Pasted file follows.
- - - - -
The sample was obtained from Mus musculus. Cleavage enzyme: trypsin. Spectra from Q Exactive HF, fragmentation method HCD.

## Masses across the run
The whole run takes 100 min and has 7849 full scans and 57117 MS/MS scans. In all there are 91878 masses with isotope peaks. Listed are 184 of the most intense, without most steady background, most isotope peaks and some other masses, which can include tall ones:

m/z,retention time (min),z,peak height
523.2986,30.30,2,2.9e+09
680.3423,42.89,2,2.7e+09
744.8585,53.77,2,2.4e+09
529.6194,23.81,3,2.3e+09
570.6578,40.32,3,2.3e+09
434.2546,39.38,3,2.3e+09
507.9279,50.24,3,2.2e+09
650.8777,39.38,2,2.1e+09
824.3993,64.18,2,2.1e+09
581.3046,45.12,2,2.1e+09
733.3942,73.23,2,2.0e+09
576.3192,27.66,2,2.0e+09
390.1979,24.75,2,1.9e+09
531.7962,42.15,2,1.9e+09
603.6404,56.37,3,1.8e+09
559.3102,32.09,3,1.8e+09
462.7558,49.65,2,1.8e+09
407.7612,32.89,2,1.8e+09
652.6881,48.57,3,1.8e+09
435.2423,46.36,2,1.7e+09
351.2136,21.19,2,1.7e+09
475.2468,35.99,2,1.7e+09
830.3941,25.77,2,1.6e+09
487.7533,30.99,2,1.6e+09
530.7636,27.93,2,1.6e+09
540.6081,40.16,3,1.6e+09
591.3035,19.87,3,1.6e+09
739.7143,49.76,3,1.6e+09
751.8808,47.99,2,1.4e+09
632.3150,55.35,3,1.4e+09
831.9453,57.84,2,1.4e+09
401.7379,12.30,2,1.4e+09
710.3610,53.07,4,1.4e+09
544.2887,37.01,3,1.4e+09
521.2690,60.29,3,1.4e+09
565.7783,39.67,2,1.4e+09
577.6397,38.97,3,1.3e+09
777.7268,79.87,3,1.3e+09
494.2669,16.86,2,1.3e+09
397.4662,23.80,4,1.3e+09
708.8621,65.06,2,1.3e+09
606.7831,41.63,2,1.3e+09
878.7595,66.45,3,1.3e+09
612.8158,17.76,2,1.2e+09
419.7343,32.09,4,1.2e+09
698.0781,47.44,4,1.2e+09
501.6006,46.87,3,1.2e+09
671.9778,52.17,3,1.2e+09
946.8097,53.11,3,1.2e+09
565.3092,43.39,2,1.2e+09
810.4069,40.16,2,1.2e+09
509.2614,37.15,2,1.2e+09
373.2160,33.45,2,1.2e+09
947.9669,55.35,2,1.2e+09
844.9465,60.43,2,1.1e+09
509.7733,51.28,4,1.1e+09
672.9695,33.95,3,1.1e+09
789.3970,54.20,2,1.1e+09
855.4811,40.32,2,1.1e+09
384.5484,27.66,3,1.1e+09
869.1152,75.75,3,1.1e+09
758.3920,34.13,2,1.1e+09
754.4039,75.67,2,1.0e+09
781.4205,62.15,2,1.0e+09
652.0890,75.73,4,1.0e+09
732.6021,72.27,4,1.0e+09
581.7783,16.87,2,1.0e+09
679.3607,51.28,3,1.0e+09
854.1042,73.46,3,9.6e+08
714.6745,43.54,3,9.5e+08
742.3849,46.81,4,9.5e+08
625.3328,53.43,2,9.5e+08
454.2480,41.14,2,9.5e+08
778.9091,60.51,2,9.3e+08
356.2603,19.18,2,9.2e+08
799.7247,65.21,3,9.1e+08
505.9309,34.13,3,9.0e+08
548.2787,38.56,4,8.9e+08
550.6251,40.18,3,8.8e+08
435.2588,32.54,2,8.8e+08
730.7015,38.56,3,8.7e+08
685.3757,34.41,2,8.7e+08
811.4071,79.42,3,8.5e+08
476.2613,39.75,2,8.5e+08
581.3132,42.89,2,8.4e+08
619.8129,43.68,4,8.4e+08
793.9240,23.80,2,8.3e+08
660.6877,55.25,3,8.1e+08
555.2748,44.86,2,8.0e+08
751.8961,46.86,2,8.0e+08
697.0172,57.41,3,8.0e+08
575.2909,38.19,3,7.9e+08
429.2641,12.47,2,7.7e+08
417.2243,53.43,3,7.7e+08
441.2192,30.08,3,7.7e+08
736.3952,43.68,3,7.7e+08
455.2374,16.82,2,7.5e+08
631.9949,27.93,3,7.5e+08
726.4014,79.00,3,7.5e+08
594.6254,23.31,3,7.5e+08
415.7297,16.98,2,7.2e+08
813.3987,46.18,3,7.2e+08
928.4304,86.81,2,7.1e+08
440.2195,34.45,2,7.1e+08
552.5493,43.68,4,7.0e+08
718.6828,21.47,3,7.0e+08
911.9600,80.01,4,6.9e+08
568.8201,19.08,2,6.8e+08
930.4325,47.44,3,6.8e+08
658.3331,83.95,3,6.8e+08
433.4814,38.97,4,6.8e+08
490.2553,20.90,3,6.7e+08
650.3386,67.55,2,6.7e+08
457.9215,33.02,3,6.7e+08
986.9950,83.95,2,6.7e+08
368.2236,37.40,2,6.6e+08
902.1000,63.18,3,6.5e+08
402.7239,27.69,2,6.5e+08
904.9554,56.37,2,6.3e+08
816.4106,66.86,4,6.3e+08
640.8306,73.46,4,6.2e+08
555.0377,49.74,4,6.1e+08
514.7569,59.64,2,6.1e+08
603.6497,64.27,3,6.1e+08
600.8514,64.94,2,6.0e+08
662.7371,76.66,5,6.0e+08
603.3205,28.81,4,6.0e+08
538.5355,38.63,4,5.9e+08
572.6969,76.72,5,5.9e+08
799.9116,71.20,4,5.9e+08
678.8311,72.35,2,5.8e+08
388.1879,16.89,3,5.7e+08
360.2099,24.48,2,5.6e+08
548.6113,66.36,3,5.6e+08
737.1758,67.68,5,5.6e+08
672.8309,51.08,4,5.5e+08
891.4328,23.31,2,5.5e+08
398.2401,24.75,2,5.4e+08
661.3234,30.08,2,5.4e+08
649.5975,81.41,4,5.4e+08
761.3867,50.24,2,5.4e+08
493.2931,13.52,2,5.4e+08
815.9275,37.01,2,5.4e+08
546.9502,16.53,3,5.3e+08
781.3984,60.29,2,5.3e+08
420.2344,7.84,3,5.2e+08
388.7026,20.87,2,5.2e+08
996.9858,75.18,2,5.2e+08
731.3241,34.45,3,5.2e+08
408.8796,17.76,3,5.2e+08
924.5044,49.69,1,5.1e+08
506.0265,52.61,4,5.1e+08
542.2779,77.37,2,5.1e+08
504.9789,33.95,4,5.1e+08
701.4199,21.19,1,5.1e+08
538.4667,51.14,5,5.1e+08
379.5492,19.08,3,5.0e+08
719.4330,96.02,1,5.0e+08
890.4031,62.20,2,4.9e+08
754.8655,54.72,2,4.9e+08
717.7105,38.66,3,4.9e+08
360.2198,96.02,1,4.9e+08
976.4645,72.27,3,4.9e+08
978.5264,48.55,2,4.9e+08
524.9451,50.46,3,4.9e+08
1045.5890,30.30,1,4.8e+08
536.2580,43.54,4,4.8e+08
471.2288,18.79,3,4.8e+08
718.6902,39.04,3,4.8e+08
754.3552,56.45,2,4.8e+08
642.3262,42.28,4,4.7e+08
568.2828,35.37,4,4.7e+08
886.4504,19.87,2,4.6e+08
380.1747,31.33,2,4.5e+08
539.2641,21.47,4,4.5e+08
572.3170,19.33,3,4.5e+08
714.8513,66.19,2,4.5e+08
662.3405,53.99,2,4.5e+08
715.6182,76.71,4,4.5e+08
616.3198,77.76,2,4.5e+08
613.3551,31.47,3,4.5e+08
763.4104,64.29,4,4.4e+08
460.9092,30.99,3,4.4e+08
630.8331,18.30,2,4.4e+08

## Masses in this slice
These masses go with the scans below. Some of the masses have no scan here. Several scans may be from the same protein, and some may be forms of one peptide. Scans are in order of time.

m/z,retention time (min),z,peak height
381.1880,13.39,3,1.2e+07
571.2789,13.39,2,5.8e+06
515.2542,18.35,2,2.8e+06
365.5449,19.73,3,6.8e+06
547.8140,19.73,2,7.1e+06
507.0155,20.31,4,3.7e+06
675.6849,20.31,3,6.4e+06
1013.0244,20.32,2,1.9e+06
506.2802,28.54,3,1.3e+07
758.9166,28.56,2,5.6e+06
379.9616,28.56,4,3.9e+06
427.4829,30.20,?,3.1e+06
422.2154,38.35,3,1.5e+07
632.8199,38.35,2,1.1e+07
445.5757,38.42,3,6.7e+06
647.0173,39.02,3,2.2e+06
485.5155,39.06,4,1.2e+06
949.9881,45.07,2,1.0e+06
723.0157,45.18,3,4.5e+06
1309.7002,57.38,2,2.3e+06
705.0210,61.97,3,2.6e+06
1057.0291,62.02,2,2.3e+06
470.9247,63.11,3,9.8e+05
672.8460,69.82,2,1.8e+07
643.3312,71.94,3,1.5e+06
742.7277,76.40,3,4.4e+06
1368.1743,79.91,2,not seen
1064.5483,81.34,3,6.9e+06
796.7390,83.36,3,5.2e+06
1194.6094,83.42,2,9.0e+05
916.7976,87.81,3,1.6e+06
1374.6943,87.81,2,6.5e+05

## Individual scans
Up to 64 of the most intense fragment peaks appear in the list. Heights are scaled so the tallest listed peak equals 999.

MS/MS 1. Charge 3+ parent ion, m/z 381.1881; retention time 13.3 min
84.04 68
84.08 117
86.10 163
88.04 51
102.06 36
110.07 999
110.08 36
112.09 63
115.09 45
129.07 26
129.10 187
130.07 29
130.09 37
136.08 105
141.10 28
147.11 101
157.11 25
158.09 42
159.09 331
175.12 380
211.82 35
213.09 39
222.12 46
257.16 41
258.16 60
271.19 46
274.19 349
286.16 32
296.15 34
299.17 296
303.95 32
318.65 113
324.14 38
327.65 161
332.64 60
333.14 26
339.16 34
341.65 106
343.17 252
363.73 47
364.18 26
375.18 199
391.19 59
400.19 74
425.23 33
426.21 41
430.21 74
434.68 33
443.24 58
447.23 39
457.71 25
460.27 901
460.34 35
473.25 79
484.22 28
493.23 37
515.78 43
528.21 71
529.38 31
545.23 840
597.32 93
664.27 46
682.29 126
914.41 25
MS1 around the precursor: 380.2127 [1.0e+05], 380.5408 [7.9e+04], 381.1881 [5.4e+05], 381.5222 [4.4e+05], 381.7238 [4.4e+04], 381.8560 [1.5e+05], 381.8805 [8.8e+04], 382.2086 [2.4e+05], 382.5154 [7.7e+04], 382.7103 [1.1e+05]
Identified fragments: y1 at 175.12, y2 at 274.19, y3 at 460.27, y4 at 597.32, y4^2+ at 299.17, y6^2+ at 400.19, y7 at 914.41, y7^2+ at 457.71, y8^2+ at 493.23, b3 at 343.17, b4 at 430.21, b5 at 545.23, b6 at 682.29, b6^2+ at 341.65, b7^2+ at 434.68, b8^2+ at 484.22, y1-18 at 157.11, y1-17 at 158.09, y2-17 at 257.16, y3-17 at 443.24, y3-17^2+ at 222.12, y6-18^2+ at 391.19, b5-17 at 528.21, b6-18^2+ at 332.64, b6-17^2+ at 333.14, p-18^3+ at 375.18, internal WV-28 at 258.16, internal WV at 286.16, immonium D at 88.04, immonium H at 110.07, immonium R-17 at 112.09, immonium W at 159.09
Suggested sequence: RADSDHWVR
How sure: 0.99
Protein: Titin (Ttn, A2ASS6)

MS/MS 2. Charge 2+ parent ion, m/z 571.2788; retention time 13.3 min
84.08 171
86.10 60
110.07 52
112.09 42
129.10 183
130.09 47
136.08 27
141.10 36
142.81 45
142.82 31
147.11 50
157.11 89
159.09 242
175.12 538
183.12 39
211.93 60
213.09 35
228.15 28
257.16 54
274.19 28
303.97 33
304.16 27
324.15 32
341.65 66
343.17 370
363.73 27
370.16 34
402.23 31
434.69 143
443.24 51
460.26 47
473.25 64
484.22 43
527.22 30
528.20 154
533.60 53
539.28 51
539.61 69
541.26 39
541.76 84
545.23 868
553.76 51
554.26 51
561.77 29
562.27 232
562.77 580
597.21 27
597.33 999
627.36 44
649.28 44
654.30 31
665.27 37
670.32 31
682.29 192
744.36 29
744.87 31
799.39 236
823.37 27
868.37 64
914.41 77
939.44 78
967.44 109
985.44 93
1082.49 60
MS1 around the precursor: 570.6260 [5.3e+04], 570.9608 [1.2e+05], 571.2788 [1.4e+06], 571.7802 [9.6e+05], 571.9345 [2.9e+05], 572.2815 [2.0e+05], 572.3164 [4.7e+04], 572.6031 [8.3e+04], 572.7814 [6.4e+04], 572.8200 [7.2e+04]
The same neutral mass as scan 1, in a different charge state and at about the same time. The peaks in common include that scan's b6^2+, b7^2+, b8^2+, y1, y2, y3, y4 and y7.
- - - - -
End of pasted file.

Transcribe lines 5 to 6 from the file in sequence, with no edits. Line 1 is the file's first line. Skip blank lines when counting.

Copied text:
523.2986,30.30,2,2.9e+09
680.3423,42.89,2,2.7e+09